London is a genuinely global city. But it is also the capital of a country whose food culture has been laughed at and derided by its continental cousins.
Britain might not have the deep-rooted cultural relationship to food that is commonplace in France, Italy, Spain or Japan.
And yet modern-day London is a city in whose shops, restaurants, markets and cafés we can experience a multitude of international cuisines and wonderful culinary imports.
From Lebanese grills on the Edgware Road to the proliferation of world-class Antipodean coffee shops; South Indian restaurants in Tooting or Little Korea in New Malden, the layers of London’s history are often most visible and best experienced through its food stories.
Beyond that, in recent years there has been a revival of some very British traditions: manifested by the butcher, baker and market trader, customer expectations are matched by the on going pursuit of the best, aided by an optimistic and collaborative spirit surging through the industry.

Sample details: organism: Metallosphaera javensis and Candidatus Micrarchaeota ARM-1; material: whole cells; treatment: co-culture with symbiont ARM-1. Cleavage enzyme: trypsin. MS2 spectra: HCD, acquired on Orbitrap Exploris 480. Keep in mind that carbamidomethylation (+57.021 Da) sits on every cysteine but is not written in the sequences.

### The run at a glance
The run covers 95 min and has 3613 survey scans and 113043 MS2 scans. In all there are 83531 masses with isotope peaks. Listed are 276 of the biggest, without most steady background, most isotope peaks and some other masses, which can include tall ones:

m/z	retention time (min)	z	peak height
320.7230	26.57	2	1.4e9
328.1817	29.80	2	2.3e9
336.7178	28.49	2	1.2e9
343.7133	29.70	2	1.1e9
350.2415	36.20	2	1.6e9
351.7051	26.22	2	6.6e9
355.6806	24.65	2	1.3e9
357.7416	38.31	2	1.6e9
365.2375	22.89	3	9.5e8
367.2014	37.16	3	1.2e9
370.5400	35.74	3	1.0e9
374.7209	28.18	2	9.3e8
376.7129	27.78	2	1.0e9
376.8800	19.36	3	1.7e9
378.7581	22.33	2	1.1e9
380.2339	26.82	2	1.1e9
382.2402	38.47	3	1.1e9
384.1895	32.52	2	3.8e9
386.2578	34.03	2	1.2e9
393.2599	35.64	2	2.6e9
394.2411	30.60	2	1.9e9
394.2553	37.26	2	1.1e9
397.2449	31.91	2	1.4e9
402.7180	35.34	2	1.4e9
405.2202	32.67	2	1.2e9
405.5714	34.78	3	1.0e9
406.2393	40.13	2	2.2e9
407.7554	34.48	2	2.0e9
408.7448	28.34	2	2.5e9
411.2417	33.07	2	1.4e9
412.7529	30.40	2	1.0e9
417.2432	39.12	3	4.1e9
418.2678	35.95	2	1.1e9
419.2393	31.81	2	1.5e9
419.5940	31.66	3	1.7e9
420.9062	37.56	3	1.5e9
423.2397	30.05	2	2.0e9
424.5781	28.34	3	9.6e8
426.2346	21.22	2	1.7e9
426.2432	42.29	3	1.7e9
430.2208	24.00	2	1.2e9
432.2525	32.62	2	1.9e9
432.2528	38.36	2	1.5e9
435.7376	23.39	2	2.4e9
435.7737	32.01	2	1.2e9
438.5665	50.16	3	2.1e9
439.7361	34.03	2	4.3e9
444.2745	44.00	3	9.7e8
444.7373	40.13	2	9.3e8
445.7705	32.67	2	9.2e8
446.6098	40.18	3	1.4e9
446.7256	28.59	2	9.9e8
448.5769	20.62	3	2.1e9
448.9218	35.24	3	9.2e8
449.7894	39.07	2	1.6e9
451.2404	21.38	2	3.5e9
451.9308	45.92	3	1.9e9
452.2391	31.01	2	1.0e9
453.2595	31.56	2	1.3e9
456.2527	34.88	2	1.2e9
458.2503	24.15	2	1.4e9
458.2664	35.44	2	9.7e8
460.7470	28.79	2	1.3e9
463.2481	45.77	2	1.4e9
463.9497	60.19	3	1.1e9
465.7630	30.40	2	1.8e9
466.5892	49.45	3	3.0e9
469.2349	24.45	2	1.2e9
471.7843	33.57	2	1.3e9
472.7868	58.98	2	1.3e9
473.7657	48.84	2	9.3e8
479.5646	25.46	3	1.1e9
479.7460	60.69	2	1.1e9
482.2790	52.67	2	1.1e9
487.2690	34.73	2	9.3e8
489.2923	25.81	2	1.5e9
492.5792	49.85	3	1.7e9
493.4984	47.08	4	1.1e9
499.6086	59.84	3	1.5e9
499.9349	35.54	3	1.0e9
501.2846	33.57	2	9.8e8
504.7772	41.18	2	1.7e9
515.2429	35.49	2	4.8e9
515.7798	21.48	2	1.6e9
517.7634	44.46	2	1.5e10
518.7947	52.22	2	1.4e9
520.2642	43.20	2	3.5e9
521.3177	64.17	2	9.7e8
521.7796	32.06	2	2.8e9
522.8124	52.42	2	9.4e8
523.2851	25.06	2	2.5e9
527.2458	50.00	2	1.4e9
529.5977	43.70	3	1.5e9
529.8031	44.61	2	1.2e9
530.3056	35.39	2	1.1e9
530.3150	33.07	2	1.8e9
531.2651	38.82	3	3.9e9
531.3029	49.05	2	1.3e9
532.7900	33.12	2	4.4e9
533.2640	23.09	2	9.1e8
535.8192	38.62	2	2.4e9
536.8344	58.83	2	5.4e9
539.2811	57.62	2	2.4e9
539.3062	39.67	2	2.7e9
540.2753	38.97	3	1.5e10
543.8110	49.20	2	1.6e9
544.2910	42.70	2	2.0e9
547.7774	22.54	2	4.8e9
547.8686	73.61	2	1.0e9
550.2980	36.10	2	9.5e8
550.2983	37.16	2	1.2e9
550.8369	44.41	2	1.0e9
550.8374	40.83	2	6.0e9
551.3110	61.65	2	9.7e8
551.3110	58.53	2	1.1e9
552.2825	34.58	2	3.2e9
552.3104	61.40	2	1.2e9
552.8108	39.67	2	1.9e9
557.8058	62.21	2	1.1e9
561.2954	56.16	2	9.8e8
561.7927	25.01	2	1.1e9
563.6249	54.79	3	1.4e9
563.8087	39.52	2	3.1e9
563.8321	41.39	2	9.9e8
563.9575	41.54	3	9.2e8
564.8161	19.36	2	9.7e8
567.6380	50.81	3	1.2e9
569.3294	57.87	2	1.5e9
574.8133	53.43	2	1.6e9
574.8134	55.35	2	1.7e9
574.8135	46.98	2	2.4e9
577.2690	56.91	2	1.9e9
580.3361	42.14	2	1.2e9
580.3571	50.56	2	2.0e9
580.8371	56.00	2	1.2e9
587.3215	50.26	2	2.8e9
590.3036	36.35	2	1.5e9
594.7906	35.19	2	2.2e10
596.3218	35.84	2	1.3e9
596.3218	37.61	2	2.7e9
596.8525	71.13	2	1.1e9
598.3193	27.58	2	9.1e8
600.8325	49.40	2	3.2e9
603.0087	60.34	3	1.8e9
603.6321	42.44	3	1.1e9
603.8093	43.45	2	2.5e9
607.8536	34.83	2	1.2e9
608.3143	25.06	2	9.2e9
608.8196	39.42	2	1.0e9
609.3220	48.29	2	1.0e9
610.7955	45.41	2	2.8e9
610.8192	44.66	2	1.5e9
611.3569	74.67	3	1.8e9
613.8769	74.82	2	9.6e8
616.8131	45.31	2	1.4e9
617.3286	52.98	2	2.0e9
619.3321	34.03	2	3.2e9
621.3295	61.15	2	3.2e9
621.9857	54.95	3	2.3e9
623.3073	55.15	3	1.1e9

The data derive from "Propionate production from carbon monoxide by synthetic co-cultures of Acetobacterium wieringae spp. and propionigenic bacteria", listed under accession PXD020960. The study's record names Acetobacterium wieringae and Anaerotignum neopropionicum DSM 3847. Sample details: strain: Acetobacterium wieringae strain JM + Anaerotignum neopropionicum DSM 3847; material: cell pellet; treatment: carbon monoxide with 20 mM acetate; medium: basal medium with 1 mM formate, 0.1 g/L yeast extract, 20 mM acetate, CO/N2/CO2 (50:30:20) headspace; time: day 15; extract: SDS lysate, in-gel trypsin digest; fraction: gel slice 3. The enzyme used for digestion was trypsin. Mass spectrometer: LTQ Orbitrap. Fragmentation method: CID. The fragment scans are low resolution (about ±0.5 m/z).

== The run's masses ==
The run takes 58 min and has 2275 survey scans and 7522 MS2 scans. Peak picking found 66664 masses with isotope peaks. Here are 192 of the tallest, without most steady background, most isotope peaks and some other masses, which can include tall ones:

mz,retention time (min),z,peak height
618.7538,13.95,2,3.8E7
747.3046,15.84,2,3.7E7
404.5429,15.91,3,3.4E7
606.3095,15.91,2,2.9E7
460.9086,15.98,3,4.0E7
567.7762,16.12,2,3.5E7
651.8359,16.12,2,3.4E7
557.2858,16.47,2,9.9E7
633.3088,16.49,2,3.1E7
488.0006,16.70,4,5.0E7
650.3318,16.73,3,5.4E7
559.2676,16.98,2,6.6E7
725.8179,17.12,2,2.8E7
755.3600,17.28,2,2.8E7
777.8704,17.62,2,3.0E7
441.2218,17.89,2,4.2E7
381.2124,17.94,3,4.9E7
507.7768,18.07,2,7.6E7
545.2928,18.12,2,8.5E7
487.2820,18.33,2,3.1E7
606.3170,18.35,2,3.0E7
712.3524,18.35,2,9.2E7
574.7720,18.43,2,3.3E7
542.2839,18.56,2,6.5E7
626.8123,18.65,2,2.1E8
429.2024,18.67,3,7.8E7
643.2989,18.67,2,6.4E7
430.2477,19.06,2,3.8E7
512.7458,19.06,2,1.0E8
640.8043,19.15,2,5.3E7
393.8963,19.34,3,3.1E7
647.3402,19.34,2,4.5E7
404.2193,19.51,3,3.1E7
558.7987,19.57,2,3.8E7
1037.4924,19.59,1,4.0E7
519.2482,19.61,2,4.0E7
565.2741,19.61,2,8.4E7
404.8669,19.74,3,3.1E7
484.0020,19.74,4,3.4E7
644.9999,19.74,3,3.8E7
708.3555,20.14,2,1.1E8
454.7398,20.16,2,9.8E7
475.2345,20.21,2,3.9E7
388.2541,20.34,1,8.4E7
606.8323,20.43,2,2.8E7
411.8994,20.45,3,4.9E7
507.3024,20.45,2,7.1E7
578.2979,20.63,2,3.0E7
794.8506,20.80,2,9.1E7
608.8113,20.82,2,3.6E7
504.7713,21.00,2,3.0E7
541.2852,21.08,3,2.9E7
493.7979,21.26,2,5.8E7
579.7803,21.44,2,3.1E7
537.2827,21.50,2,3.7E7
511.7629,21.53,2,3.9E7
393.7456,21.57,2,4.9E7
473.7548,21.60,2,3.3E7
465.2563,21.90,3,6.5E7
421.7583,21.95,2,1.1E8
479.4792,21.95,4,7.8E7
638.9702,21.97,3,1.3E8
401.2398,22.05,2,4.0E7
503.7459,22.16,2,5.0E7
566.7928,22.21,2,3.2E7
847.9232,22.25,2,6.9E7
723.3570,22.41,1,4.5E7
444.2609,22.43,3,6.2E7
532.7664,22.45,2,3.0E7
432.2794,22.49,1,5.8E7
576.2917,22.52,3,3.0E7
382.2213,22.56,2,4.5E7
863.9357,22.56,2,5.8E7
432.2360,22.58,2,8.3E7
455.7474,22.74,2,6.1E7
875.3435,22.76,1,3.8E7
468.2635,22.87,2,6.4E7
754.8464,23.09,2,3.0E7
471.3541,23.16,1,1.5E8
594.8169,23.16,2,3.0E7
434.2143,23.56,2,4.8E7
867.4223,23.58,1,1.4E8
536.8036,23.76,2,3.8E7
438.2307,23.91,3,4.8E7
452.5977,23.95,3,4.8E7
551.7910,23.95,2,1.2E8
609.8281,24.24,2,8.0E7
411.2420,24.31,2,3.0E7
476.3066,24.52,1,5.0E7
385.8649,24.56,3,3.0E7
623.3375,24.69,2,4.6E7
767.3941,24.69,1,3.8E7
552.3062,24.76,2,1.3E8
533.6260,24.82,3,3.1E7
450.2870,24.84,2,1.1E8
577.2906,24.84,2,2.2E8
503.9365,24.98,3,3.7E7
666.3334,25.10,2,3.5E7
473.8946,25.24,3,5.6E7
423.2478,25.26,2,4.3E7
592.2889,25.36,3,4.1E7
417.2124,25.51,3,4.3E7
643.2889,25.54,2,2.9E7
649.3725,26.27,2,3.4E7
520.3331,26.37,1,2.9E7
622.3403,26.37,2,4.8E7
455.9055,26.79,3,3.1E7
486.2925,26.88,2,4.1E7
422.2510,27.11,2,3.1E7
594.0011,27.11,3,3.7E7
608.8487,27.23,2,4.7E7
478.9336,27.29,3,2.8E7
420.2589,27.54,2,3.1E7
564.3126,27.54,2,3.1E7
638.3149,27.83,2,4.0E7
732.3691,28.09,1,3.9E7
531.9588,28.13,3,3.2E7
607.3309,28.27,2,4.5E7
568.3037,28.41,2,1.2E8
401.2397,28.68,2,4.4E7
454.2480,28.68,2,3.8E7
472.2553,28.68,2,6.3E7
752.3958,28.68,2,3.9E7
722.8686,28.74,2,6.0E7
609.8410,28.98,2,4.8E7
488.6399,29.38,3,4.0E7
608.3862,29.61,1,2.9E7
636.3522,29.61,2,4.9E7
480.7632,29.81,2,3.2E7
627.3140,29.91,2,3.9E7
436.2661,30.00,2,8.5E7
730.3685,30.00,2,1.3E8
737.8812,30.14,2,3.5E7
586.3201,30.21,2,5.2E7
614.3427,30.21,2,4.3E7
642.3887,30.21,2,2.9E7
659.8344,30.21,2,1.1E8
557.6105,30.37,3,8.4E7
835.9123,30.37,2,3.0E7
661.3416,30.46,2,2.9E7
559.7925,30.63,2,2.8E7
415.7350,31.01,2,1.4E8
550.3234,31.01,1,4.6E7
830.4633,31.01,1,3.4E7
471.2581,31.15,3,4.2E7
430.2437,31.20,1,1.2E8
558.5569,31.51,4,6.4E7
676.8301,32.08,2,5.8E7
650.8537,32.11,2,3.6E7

Also, in the last few years, London has gone through a process of rediscovery of sourdough baking and you can now find a proliferation of artisan bakeries in quite a few suburbs of the capital.
And while high-quality meat or a fine baguette might not be omnipresent, there are now several places in London where these things can be found. You just need to know where to look among the patchwork of old influences and modern innovations – all of which have contributed to making this city one of the most modern and exciting food capitals in the world.